Seeking to divorce California from its rough and tumble Gold Rush–era image of lawlessness and barbarity, turn-of-the-century Californians capitalized on the state's climate, soil, and relatively open landscapes to try to create businesses and a society that promoted messages of California as a cultured space. Drawing on increased commercial possibilities created by the completion of the transcontinental railroad and later the Panama Canal, many of these California companies focused on their connectedness to the middle and eastern portions of the nation as well as their European roots. For some, a range of ethnic, native, and foreign plants demonstrated the fecundity of the space and the civilized cosmopolitanism of the state. Others focused on specific blooms; by examining this phenomenon within seed company C. C. Morse & Co. and through the work of its employees—including Chinese immigrant cousins Wong Ah Hem and Henry Ohn—the sweet pea emerges as the perfect flower to explore the efforts of those crafting their narrative of California as a blossom routinely drenched in British whiteness.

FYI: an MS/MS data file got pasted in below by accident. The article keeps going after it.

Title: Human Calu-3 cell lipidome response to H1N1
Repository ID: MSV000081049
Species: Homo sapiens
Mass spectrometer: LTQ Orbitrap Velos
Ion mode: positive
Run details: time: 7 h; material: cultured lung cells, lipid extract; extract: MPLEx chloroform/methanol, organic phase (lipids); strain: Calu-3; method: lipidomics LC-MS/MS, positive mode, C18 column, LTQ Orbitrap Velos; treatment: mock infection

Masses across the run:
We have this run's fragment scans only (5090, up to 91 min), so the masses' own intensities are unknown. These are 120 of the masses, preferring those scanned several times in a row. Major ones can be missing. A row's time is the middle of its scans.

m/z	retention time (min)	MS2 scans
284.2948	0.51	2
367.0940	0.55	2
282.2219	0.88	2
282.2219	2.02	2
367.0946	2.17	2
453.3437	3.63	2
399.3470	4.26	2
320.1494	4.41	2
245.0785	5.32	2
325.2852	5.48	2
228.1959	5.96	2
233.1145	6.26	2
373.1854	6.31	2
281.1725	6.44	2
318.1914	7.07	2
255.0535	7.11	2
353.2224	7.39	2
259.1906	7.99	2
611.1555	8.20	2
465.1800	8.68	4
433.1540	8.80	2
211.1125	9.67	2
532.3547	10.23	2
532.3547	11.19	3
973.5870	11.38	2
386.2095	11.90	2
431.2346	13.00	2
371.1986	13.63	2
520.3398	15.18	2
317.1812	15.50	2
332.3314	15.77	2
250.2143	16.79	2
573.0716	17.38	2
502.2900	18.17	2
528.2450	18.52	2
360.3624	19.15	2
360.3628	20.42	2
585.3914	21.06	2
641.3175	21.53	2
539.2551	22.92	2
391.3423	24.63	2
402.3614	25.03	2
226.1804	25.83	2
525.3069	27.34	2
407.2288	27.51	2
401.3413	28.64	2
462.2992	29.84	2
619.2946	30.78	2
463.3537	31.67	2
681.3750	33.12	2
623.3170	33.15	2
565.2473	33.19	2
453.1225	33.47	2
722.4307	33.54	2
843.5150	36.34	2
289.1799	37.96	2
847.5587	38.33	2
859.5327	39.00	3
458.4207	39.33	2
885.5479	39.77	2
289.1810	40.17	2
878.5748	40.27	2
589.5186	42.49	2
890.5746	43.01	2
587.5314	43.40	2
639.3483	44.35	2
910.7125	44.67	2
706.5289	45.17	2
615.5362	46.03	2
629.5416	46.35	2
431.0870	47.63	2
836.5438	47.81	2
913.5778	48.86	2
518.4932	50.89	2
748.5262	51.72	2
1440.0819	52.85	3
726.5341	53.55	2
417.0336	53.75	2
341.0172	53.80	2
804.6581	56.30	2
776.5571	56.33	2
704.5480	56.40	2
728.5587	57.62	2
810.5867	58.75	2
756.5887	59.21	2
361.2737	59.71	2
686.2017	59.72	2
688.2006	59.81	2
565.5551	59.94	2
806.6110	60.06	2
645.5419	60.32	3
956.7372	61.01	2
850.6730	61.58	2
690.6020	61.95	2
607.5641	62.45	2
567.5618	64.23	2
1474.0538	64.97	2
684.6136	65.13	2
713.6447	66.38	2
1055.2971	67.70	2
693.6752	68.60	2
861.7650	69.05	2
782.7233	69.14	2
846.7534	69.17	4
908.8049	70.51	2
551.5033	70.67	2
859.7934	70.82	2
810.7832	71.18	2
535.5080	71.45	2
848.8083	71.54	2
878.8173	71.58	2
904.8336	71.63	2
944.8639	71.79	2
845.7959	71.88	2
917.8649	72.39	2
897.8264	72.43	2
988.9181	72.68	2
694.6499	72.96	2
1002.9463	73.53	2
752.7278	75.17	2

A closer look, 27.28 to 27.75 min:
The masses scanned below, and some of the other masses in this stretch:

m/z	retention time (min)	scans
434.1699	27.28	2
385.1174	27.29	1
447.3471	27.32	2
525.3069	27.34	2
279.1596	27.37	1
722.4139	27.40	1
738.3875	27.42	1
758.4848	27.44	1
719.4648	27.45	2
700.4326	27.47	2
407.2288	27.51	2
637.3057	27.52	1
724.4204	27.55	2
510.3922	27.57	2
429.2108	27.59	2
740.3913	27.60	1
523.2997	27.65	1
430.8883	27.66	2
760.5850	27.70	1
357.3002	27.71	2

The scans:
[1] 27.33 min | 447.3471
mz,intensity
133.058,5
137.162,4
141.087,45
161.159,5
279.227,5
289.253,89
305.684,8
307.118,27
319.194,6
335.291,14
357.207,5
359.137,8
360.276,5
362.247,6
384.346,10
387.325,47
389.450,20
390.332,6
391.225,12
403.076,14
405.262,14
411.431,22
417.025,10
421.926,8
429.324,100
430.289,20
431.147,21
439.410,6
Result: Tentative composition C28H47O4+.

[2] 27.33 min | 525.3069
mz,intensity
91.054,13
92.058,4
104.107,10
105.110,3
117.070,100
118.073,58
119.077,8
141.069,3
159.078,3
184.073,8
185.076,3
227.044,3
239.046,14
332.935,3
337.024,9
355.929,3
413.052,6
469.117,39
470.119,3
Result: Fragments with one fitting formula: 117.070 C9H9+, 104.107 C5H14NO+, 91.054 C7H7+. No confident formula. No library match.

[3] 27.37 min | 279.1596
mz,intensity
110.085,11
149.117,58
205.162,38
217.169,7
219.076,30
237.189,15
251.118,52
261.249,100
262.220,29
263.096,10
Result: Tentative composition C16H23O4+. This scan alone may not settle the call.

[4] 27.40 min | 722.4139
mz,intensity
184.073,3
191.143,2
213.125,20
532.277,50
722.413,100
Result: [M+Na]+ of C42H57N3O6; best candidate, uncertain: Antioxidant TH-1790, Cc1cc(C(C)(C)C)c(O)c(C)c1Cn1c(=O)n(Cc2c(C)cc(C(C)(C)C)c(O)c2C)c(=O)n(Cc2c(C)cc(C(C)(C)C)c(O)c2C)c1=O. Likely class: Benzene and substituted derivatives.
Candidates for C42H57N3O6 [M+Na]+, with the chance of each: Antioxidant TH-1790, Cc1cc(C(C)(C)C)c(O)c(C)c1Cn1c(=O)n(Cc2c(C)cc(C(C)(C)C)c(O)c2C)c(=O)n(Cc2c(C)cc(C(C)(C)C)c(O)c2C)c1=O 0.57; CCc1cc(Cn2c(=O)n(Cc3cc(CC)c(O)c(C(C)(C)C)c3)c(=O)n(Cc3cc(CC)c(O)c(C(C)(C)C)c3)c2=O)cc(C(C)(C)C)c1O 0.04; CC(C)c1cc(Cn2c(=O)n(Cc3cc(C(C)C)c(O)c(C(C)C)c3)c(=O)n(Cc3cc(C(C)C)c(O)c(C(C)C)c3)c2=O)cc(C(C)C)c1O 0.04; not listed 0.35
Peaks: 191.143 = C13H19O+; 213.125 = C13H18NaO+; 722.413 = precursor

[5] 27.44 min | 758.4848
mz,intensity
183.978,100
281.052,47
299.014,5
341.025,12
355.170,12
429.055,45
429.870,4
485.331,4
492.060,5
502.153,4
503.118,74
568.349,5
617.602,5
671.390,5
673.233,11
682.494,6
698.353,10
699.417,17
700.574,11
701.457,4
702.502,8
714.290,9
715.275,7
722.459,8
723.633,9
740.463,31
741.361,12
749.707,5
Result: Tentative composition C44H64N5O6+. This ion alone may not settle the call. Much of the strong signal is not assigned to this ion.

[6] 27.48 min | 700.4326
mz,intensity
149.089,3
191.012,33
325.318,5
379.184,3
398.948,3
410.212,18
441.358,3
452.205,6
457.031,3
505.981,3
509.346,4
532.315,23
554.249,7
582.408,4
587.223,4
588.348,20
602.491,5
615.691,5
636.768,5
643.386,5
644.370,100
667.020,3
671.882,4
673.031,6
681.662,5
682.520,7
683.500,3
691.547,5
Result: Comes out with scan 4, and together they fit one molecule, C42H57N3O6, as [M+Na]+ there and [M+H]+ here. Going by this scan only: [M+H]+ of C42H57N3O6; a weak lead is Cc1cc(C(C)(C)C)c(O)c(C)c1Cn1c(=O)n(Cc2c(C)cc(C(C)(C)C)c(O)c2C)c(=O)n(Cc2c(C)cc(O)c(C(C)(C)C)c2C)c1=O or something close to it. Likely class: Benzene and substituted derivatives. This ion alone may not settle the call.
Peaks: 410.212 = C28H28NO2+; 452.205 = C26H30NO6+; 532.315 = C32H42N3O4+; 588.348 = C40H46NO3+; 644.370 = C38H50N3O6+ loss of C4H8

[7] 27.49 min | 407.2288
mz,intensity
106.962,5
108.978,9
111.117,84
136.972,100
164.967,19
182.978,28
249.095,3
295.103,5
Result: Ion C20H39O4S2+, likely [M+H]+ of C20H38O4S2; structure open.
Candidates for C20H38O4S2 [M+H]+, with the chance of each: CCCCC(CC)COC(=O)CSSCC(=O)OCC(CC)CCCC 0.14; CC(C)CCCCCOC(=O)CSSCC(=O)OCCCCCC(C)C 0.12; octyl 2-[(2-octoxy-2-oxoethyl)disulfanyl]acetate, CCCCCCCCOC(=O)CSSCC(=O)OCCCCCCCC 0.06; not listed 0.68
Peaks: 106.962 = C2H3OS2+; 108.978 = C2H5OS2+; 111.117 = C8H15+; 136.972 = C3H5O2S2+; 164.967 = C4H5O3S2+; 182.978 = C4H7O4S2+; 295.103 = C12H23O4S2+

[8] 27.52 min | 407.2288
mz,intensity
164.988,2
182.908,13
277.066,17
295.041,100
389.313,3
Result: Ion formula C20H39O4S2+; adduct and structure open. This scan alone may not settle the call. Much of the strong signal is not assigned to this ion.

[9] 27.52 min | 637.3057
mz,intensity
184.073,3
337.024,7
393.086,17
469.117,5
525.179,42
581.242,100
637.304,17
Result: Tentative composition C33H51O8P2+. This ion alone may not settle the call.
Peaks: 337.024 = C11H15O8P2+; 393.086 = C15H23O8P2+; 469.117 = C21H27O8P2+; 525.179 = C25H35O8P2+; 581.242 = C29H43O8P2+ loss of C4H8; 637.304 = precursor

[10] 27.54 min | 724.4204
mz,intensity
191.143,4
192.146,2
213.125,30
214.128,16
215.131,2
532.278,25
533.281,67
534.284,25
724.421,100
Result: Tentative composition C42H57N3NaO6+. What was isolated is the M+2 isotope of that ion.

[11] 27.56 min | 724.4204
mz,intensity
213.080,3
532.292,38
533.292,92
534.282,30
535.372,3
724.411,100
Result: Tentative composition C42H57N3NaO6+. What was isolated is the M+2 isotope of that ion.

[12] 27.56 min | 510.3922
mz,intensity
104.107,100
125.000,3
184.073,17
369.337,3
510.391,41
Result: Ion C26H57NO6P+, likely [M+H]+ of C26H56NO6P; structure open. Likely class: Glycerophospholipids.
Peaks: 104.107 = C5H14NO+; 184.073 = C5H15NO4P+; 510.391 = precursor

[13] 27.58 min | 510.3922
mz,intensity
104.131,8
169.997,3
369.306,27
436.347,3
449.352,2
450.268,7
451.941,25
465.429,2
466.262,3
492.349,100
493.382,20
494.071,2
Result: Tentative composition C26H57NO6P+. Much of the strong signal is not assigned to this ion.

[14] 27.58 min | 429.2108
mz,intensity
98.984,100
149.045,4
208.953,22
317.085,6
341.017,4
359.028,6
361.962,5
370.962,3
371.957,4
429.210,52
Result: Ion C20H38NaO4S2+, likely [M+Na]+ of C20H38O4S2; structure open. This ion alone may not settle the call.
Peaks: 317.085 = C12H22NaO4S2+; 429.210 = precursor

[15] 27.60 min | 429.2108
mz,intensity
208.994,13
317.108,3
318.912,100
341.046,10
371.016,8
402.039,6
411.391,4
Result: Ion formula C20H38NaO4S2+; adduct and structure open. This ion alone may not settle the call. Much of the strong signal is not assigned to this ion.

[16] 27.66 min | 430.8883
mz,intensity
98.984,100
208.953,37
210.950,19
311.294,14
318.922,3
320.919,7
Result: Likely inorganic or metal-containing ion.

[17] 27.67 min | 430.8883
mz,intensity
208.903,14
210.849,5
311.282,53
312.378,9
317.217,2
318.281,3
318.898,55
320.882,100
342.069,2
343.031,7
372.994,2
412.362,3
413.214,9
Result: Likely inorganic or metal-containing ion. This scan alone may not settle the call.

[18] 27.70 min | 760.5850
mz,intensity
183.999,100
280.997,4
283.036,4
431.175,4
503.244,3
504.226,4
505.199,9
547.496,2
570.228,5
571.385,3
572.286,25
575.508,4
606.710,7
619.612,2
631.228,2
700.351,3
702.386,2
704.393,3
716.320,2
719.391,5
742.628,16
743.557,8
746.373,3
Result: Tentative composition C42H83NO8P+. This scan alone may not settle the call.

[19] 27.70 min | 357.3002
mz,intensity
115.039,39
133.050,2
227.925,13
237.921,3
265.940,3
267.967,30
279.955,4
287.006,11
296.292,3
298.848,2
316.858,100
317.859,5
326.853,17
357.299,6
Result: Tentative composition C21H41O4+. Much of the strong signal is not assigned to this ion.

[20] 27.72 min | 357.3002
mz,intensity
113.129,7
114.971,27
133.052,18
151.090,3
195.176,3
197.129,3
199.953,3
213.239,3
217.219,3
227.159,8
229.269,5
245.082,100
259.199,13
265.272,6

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Research Article| August 01 2015
Sweet Peas of Civility: The Cultural Politics of Environment in California, 1848–1915
Elizabeth A. Logan
California History (2015) 92 (2): 4–21.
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Elizabeth A. Logan; Sweet Peas of Civility: The Cultural Politics of Environment in California, 1848–1915. California History 1 August 2015; 92 (2): 4–21. doi: https://doi.org/10.1525/ch.2015.92.2.4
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